Book Review: Rich Dad Poor Dad

Name: Rich Dad Poor Dad

Author: Robert T. Kiyosaki

“Rich Dad, Poor Dad” is the tale of two fathers in which one has a set of degrees and diplomas and the other is a high school drop-out. When the overqualified father dies, he will leave next to nothing behind, and even a few unpaid invoices here and there. The school drop-out father will become one of the richest men in Hawaii and will pass on his domain to his son. During his life, the qualified dad would say things like “I don’t have money to treat myself to this or that”, while the uneducated would say: “How can I treat myself?”

The rich father in this book educates two small boys some priceless lessons about money through their own knowledge. The most important one is certainly to comprehend on how to best use your mind and your time to make your own prosperity through business and investments.

Get out of the rat race. Learn how to grab opportunities, find answers, take care of your commerce and investments and significantly, learn how to make money work for you and not be its slave!

The words “poor” and “rich” are used by the author in respect to clarify what type of conduct is better in order to have economical liberty. It is not about giving judgement yourself on the present state of your finances and your richness.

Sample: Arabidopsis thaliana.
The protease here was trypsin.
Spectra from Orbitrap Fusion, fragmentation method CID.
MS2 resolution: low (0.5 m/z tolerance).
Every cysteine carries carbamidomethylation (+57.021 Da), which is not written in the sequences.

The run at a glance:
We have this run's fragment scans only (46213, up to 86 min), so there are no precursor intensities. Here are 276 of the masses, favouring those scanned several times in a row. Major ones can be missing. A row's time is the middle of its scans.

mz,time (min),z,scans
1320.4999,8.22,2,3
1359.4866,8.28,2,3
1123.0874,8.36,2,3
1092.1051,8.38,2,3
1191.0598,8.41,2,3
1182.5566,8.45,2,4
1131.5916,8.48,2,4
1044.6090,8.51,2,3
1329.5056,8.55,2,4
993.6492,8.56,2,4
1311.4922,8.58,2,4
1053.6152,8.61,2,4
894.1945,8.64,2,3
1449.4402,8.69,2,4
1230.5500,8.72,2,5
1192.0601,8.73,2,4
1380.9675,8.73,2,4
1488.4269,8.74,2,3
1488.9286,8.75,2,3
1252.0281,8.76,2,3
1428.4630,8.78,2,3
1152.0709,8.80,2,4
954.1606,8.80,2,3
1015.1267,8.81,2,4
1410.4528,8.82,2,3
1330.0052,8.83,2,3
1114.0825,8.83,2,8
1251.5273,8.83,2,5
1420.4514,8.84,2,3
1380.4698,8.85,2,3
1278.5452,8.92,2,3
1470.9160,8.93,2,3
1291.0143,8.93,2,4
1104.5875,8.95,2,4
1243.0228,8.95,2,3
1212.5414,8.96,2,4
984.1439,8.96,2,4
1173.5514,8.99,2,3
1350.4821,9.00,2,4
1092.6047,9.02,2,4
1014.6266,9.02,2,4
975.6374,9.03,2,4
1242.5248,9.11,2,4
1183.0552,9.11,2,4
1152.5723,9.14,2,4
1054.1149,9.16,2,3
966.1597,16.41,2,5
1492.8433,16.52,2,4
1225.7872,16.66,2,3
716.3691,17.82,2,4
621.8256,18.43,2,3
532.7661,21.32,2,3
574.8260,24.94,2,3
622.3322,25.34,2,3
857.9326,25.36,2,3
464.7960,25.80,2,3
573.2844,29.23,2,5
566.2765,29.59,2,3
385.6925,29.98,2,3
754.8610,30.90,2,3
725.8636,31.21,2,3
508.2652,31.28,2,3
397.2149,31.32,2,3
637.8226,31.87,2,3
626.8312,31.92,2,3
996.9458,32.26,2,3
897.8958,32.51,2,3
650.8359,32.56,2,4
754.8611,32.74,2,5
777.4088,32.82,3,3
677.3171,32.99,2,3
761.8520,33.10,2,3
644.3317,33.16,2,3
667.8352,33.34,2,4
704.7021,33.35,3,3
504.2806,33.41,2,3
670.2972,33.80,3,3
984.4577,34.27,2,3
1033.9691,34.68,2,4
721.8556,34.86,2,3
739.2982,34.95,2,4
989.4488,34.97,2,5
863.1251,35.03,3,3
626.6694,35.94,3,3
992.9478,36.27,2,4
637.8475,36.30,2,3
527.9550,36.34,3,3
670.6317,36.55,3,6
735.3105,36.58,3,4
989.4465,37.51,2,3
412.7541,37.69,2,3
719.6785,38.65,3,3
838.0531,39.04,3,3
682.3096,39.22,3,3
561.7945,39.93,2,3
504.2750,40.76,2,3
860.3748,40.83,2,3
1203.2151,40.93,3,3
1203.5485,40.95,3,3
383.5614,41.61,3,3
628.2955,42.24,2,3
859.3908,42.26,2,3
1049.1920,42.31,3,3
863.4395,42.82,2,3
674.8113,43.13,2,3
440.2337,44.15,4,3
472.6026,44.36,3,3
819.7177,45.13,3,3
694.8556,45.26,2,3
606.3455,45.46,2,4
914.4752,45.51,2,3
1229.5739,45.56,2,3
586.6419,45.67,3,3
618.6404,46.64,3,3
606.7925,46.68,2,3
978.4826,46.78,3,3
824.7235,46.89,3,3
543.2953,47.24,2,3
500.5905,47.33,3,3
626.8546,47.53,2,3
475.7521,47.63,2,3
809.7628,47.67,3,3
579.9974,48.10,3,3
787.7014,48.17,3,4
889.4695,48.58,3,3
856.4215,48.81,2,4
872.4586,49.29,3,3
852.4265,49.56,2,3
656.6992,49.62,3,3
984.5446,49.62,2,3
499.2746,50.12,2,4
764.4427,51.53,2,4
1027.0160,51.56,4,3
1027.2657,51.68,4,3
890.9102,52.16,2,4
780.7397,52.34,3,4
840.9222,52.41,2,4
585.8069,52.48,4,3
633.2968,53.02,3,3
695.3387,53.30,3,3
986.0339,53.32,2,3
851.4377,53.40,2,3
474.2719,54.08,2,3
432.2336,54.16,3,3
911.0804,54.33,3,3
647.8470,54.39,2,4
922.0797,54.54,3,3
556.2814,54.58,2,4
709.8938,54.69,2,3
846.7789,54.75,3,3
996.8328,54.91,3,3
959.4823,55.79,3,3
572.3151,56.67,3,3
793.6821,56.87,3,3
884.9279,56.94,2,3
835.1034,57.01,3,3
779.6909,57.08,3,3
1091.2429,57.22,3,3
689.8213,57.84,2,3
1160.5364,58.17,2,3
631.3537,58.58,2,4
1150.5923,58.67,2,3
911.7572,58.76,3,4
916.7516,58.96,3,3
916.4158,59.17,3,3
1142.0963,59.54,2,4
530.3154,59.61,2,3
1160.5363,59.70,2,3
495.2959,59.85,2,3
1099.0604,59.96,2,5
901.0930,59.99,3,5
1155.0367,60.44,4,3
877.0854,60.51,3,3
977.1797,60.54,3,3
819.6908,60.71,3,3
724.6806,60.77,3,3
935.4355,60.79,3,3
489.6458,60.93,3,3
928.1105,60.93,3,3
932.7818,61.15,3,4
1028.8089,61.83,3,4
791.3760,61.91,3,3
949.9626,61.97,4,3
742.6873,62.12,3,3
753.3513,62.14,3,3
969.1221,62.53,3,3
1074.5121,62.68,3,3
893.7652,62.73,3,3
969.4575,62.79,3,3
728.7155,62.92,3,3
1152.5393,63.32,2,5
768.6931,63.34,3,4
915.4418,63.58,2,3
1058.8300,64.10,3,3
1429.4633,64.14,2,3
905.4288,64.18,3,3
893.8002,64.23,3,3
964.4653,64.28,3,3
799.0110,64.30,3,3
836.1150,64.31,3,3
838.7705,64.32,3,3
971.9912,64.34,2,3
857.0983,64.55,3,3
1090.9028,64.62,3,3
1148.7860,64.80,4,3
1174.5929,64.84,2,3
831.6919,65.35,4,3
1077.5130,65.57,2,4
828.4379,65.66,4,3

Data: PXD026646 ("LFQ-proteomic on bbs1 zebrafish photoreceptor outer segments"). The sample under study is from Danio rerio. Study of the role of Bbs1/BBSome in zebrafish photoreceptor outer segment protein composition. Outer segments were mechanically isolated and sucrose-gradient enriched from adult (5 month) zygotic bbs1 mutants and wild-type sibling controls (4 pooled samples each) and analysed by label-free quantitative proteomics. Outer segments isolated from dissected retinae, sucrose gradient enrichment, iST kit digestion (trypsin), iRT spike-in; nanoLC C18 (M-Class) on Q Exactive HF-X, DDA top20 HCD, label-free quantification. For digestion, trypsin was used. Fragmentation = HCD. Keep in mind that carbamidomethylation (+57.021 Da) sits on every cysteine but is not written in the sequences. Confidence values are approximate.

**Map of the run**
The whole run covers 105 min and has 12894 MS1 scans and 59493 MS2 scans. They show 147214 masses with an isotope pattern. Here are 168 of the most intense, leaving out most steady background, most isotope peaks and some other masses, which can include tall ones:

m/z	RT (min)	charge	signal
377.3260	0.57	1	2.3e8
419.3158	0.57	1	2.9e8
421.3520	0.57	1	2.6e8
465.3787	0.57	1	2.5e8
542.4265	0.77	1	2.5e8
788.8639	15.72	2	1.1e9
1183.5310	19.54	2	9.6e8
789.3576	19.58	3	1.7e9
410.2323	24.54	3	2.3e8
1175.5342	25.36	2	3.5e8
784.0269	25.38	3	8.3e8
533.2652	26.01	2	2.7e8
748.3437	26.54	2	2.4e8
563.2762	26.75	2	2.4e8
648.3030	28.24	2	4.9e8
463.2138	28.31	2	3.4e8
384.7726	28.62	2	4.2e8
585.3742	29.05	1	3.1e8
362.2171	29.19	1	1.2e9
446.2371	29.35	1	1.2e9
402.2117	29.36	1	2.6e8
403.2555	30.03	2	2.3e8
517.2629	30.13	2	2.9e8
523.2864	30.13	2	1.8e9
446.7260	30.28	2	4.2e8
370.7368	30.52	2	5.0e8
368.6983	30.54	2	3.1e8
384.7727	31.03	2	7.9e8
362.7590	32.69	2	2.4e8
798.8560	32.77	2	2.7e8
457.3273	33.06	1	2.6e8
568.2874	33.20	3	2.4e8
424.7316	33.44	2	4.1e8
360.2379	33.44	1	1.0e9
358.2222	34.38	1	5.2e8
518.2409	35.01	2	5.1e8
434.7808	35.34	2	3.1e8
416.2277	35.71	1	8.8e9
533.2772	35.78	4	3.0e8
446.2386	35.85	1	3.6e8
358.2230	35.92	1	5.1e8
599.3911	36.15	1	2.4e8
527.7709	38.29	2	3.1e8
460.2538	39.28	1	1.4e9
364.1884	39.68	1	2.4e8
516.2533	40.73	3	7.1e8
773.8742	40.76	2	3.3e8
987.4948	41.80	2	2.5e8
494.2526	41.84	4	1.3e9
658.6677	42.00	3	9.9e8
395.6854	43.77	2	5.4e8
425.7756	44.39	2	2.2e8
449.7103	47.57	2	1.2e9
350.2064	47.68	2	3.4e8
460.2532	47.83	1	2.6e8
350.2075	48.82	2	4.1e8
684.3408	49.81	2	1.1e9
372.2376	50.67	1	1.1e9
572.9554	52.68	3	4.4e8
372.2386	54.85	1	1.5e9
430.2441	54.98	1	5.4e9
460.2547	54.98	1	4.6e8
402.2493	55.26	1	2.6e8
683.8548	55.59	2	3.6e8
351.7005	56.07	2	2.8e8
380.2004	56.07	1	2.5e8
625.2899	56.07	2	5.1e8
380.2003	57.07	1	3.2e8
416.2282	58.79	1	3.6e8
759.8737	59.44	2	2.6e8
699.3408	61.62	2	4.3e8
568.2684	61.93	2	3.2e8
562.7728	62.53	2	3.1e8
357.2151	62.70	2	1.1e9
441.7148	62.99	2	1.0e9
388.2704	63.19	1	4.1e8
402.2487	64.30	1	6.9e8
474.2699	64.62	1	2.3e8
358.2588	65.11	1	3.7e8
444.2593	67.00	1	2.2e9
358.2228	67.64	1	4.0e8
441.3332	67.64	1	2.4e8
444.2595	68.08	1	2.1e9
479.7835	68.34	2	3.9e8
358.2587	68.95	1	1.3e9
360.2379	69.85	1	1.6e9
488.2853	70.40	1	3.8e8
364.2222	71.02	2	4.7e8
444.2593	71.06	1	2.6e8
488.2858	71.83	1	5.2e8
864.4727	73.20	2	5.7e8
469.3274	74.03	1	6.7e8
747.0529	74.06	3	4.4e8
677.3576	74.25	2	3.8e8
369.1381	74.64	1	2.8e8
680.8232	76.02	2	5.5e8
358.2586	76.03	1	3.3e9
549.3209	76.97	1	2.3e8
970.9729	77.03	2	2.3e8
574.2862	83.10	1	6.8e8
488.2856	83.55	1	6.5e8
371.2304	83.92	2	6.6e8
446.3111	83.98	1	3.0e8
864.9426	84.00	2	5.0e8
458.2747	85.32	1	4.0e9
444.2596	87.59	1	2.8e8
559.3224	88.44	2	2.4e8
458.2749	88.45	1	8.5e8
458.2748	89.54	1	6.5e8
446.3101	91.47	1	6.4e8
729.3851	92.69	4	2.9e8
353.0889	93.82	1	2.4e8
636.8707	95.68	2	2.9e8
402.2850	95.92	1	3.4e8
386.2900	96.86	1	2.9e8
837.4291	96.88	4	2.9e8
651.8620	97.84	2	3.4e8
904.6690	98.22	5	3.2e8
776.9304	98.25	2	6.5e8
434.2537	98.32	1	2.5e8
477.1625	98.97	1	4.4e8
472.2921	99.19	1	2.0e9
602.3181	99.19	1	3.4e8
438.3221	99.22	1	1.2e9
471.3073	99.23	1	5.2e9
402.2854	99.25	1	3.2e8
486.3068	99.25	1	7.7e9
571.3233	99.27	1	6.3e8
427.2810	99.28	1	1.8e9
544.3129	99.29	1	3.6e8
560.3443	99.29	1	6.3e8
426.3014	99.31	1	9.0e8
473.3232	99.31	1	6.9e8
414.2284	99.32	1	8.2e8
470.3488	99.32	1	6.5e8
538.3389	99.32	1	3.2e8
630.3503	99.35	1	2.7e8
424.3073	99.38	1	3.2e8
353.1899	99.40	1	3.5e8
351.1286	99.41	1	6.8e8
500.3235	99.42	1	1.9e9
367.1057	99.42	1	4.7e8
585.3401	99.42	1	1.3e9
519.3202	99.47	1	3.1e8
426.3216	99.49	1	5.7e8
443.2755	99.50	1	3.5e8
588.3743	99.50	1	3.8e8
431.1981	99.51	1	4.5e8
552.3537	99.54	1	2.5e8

Some pearls of wisdom by the author:

  • You are the copy of your thoughts,
  • Being a worker is a short-term solution to a long-term problem,
  • A slave, even if he is paid a fortune, remains a slave,
  • What is the point of need to grow through the positions of a company when you can own a company?

Some of the important lessons from Rich Dad Poor Dad

1)    The Rich Don’t Work for Money

2) Why Teach Financial Literacy?

3) Mind Your Own Business!

Keep your current job but begin to think about your own business.

4)    The History of Taxes and the Power of Corporations

5)    The Rich Invent Money

6)    Work to Learn and don’t Work for Money

3 essential skills for management

  1. The cash flow management
  2. Management of systems (including time spent with family and friends!)
  3. People management

The initial step towards getting out of the rat race is to: understand the difference between an asset and a liability.

Types of Assets:

Here is why your main residence is NOT an asset:

  1. You will work your whole life to pay back the mortgage you took out.
  2. Your maintenance costs represent a significant amount.
  3. You must pay property tax.
  4. Your principal residence may depreciate if the real estate market drops or if you buy at the top of the cycle.
  5. Rather than investing in an asset that earns you money regularly, you repay your monthly credit to the bank. In other words, the real owner of your home is the bank!

If you really want to  your obtain residence, you must first make the income to finance your monthly settlements.